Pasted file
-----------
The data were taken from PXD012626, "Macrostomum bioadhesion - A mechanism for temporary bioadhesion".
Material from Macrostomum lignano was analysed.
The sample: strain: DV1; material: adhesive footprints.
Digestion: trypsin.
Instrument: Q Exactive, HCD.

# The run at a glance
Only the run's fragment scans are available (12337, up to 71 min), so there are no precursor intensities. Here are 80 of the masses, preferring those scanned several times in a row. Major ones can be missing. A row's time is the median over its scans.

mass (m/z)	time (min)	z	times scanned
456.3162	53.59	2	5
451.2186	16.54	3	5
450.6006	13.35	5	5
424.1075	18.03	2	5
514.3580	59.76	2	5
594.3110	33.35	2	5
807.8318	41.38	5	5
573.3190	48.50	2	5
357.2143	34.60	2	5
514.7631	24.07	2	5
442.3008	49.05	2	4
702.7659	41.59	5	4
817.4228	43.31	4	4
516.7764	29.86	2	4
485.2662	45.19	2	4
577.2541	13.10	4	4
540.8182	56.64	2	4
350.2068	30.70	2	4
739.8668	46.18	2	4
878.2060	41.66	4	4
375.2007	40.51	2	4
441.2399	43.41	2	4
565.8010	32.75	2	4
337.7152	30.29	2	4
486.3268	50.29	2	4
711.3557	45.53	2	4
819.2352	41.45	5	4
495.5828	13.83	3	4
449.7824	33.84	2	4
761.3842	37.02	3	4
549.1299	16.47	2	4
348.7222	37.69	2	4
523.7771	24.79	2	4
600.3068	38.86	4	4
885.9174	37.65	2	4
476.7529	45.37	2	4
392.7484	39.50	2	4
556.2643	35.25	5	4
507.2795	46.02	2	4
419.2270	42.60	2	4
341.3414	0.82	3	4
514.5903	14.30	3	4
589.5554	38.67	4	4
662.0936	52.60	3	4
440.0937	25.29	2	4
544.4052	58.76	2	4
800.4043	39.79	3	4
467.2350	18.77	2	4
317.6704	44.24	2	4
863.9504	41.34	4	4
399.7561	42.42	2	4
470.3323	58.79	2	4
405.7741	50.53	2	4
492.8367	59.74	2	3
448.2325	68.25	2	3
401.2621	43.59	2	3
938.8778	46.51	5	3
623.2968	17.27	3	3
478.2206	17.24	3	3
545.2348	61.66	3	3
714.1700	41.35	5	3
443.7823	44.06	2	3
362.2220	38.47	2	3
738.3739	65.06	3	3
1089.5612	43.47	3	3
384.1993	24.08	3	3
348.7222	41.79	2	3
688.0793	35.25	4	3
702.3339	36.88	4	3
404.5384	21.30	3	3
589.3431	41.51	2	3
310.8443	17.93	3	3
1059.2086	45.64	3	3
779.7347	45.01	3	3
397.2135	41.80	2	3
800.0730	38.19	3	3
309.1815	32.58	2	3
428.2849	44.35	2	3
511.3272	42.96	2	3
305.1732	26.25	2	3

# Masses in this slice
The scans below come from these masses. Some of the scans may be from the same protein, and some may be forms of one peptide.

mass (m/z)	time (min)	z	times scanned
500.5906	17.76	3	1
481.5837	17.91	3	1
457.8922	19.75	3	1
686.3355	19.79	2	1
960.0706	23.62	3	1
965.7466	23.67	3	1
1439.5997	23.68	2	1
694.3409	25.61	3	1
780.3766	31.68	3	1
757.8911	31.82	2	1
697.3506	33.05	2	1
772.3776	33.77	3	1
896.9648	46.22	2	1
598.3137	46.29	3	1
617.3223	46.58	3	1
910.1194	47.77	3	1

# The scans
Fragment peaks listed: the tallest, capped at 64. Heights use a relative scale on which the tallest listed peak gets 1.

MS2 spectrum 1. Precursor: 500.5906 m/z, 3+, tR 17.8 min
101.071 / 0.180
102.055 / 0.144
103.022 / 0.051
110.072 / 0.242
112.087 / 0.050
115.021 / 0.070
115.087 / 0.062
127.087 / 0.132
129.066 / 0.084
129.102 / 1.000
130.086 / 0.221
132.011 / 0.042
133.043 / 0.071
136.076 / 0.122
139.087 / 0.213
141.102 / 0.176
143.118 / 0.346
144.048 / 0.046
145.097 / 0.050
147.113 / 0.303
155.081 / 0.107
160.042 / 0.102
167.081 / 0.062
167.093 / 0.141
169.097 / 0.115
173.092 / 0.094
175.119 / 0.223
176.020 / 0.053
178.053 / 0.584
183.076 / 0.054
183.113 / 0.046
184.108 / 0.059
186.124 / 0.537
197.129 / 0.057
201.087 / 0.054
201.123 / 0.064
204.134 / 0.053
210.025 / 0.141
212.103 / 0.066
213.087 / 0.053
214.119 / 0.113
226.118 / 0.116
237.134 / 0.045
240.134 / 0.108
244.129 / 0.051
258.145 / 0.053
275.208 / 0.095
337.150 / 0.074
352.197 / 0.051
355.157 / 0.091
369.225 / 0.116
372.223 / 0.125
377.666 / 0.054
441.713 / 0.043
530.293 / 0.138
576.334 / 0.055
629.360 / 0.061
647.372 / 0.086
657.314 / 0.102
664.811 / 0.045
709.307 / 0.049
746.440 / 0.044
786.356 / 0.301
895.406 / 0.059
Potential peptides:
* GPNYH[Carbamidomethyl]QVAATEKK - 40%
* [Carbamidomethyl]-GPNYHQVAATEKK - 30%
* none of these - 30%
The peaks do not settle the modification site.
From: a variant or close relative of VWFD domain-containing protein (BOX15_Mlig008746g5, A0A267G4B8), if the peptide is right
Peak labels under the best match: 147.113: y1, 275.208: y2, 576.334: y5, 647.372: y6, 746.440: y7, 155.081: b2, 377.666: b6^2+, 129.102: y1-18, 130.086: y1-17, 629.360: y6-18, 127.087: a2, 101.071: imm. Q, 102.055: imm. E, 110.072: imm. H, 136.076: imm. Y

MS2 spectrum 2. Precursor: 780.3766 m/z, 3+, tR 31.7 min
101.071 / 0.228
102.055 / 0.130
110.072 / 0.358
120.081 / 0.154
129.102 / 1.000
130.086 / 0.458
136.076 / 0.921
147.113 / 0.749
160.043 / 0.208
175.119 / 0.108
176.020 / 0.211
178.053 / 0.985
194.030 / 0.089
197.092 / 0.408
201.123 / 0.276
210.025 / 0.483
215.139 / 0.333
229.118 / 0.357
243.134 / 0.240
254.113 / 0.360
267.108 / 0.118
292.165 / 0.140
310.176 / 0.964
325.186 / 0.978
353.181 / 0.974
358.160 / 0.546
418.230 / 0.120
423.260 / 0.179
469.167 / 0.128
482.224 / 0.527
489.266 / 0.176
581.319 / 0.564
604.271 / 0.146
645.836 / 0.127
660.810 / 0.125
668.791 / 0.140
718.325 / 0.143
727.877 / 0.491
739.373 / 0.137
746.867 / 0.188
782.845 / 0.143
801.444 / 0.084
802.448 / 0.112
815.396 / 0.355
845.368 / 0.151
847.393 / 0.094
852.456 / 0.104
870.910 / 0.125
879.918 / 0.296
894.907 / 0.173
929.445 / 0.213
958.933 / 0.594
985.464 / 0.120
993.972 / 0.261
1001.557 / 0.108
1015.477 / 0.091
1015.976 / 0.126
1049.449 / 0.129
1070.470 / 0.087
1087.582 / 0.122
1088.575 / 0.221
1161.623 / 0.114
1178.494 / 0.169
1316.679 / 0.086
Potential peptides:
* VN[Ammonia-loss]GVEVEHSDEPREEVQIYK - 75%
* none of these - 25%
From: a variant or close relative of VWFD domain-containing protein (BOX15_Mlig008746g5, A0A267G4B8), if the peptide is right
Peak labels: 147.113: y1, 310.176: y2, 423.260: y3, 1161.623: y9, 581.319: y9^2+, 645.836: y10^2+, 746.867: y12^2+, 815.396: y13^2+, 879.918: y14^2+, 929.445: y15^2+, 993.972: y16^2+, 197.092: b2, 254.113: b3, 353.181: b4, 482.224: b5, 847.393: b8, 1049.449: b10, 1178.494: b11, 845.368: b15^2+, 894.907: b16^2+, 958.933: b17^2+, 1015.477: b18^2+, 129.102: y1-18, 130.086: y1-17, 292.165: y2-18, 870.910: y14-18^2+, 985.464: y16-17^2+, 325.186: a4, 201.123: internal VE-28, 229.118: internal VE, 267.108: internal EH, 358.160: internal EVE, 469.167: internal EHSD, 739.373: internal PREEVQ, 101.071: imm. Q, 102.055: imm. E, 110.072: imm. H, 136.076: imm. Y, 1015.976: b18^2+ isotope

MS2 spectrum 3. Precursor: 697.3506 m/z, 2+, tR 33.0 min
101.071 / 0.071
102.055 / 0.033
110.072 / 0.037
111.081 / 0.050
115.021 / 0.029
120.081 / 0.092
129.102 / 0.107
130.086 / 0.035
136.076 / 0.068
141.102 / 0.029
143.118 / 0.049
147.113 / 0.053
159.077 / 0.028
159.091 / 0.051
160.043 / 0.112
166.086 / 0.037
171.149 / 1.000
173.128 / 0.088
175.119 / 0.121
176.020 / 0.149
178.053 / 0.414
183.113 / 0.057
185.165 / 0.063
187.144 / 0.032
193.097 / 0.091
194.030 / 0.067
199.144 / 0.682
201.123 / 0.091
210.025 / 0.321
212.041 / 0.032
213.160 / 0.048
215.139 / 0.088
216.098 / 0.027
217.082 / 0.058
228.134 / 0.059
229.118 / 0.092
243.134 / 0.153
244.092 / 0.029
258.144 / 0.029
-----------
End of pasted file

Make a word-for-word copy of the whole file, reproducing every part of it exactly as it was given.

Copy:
The data were taken from PXD012626, "Macrostomum bioadhesion - A mechanism for temporary bioadhesion".
Material from Macrostomum lignano was analysed.
The sample: strain: DV1; material: adhesive footprints.
Digestion: trypsin.
Instrument: Q Exactive, HCD.

# The run at a glance
Only the run's fragment scans are available (12337, up to 71 min), so there are no precursor intensities. Here are 80 of the masses, preferring those scanned several times in a row. Major ones can be missing. A row's time is the median over its scans.

mass (m/z)	time (min)	z	times scanned
456.3162	53.59	2	5
451.2186	16.54	3	5
450.6006	13.35	5	5
424.1075	18.03	2	5
514.3580	59.76	2	5
594.3110	33.35	2	5
807.8318	41.38	5	5
573.3190	48.50	2	5
357.2143	34.60	2	5
514.7631	24.07	2	5
442.3008	49.05	2	4
702.7659	41.59	5	4
817.4228	43.31	4	4
516.7764	29.86	2	4
485.2662	45.19	2	4
577.2541	13.10	4	4
540.8182	56.64	2	4
350.2068	30.70	2	4
739.8668	46.18	2	4
878.2060	41.66	4	4
375.2007	40.51	2	4
441.2399	43.41	2	4
565.8010	32.75	2	4
337.7152	30.29	2	4
486.3268	50.29	2	4
711.3557	45.53	2	4
819.2352	41.45	5	4
495.5828	13.83	3	4
449.7824	33.84	2	4
761.3842	37.02	3	4
549.1299	16.47	2	4
348.7222	37.69	2	4
523.7771	24.79	2	4
600.3068	38.86	4	4
885.9174	37.65	2	4
476.7529	45.37	2	4
392.7484	39.50	2	4
556.2643	35.25	5	4
507.2795	46.02	2	4
419.2270	42.60	2	4
341.3414	0.82	3	4
514.5903	14.30	3	4
589.5554	38.67	4	4
662.0936	52.60	3	4
440.0937	25.29	2	4
544.4052	58.76	2	4
800.4043	39.79	3	4
467.2350	18.77	2	4
317.6704	44.24	2	4
863.9504	41.34	4	4
399.7561	42.42	2	4
470.3323	58.79	2	4
405.7741	50.53	2	4
492.8367	59.74	2	3
448.2325	68.25	2	3
401.2621	43.59	2	3
938.8778	46.51	5	3
623.2968	17.27	3	3
478.2206	17.24	3	3
545.2348	61.66	3	3
714.1700	41.35	5	3
443.7823	44.06	2	3
362.2220	38.47	2	3
738.3739	65.06	3	3
1089.5612	43.47	3	3
384.1993	24.08	3	3
348.7222	41.79	2	3
688.0793	35.25	4	3
702.3339	36.88	4	3
404.5384	21.30	3	3
589.3431	41.51	2	3
310.8443	17.93	3	3
1059.2086	45.64	3	3
779.7347	45.01	3	3
397.2135	41.80	2	3
800.0730	38.19	3	3
309.1815	32.58	2	3
428.2849	44.35	2	3
511.3272	42.96	2	3
305.1732	26.25	2	3

# Masses in this slice
The scans below come from these masses. Some of the scans may be from the same protein, and some may be forms of one peptide.

mass (m/z)	time (min)	z	times scanned
500.5906	17.76	3	1
481.5837	17.91	3	1
457.8922	19.75	3	1
686.3355	19.79	2	1
960.0706	23.62	3	1
965.7466	23.67	3	1
1439.5997	23.68	2	1
694.3409	25.61	3	1
780.3766	31.68	3	1
757.8911	31.82	2	1
697.3506	33.05	2	1
772.3776	33.77	3	1
896.9648	46.22	2	1
598.3137	46.29	3	1
617.3223	46.58	3	1
910.1194	47.77	3	1

# The scans
Fragment peaks listed: the tallest, capped at 64. Heights use a relative scale on which the tallest listed peak gets 1.

MS2 spectrum 1. Precursor: 500.5906 m/z, 3+, tR 17.8 min
101.071 / 0.180
102.055 / 0.144
103.022 / 0.051
110.072 / 0.242
112.087 / 0.050
115.021 / 0.070
115.087 / 0.062
127.087 / 0.132
129.066 / 0.084
129.102 / 1.000
130.086 / 0.221
132.011 / 0.042
133.043 / 0.071
136.076 / 0.122
139.087 / 0.213
141.102 / 0.176
143.118 / 0.346
144.048 / 0.046
145.097 / 0.050
147.113 / 0.303
155.081 / 0.107
160.042 / 0.102
167.081 / 0.062
167.093 / 0.141
169.097 / 0.115
173.092 / 0.094
175.119 / 0.223
176.020 / 0.053
178.053 / 0.584
183.076 / 0.054
183.113 / 0.046
184.108 / 0.059
186.124 / 0.537
197.129 / 0.057
201.087 / 0.054
201.123 / 0.064
204.134 / 0.053
210.025 / 0.141
212.103 / 0.066
213.087 / 0.053
214.119 / 0.113
226.118 / 0.116
237.134 / 0.045
240.134 / 0.108
244.129 / 0.051
258.145 / 0.053
275.208 / 0.095
337.150 / 0.074
352.197 / 0.051
355.157 / 0.091
369.225 / 0.116
372.223 / 0.125
377.666 / 0.054
441.713 / 0.043
530.293 / 0.138
576.334 / 0.055
629.360 / 0.061
647.372 / 0.086
657.314 / 0.102
664.811 / 0.045
709.307 / 0.049
746.440 / 0.044
786.356 / 0.301
895.406 / 0.059
Potential peptides:
* GPNYH[Carbamidomethyl]QVAATEKK - 40%
* [Carbamidomethyl]-GPNYHQVAATEKK - 30%
* none of these - 30%
The peaks do not settle the modification site.
From: a variant or close relative of VWFD domain-containing protein (BOX15_Mlig008746g5, A0A267G4B8), if the peptide is right
Peak labels under the best match: 147.113: y1, 275.208: y2, 576.334: y5, 647.372: y6, 746.440: y7, 155.081: b2, 377.666: b6^2+, 129.102: y1-18, 130.086: y1-17, 629.360: y6-18, 127.087: a2, 101.071: imm. Q, 102.055: imm. E, 110.072: imm. H, 136.076: imm. Y

MS2 spectrum 2. Precursor: 780.3766 m/z, 3+, tR 31.7 min
101.071 / 0.228
102.055 / 0.130
110.072 / 0.358
120.081 / 0.154
129.102 / 1.000
130.086 / 0.458
136.076 / 0.921
147.113 / 0.749
160.043 / 0.208
175.119 / 0.108
176.020 / 0.211
178.053 / 0.985
194.030 / 0.089
197.092 / 0.408
201.123 / 0.276
210.025 / 0.483
215.139 / 0.333
229.118 / 0.357
243.134 / 0.240
254.113 / 0.360
267.108 / 0.118
292.165 / 0.140
310.176 / 0.964
325.186 / 0.978
353.181 / 0.974
358.160 / 0.546
418.230 / 0.120
423.260 / 0.179
469.167 / 0.128
482.224 / 0.527
489.266 / 0.176
581.319 / 0.564
604.271 / 0.146
645.836 / 0.127
660.810 / 0.125
668.791 / 0.140
718.325 / 0.143
727.877 / 0.491
739.373 / 0.137
746.867 / 0.188
782.845 / 0.143
801.444 / 0.084
802.448 / 0.112
815.396 / 0.355
845.368 / 0.151
847.393 / 0.094
852.456 / 0.104
870.910 / 0.125
879.918 / 0.296
894.907 / 0.173
929.445 / 0.213
958.933 / 0.594
985.464 / 0.120
993.972 / 0.261
1001.557 / 0.108
1015.477 / 0.091
1015.976 / 0.126
1049.449 / 0.129
1070.470 / 0.087
1087.582 / 0.122
1088.575 / 0.221
1161.623 / 0.114
1178.494 / 0.169
1316.679 / 0.086
Potential peptides:
* VN[Ammonia-loss]GVEVEHSDEPREEVQIYK - 75%
* none of these - 25%
From: a variant or close relative of VWFD domain-containing protein (BOX15_Mlig008746g5, A0A267G4B8), if the peptide is right
Peak labels: 147.113: y1, 310.176: y2, 423.260: y3, 1161.623: y9, 581.319: y9^2+, 645.836: y10^2+, 746.867: y12^2+, 815.396: y13^2+, 879.918: y14^2+, 929.445: y15^2+, 993.972: y16^2+, 197.092: b2, 254.113: b3, 353.181: b4, 482.224: b5, 847.393: b8, 1049.449: b10, 1178.494: b11, 845.368: b15^2+, 894.907: b16^2+, 958.933: b17^2+, 1015.477: b18^2+, 129.102: y1-18, 130.086: y1-17, 292.165: y2-18, 870.910: y14-18^2+, 985.464: y16-17^2+, 325.186: a4, 201.123: internal VE-28, 229.118: internal VE, 267.108: internal EH, 358.160: internal EVE, 469.167: internal EHSD, 739.373: internal PREEVQ, 101.071: imm. Q, 102.055: imm. E, 110.072: imm. H, 136.076: imm. Y, 1015.976: b18^2+ isotope

MS2 spectrum 3. Precursor: 697.3506 m/z, 2+, tR 33.0 min
101.071 / 0.071
102.055 / 0.033
110.072 / 0.037
111.081 / 0.050
115.021 / 0.029
120.081 / 0.092
129.102 / 0.107
130.086 / 0.035
136.076 / 0.068
141.102 / 0.029
143.118 / 0.049
147.113 / 0.053
159.077 / 0.028
159.091 / 0.051
160.043 / 0.112
166.086 / 0.037
171.149 / 1.000
173.128 / 0.088
175.119 / 0.121
176.020 / 0.149
178.053 / 0.414
183.113 / 0.057
185.165 / 0.063
187.144 / 0.032
193.097 / 0.091
194.030 / 0.067
199.144 / 0.682
201.123 / 0.091
210.025 / 0.321
212.041 / 0.032
213.160 / 0.048
215.139 / 0.088
216.098 / 0.027
217.082 / 0.058
228.134 / 0.059
229.118 / 0.092
243.134 / 0.153
244.092 / 0.029
258.144 / 0.029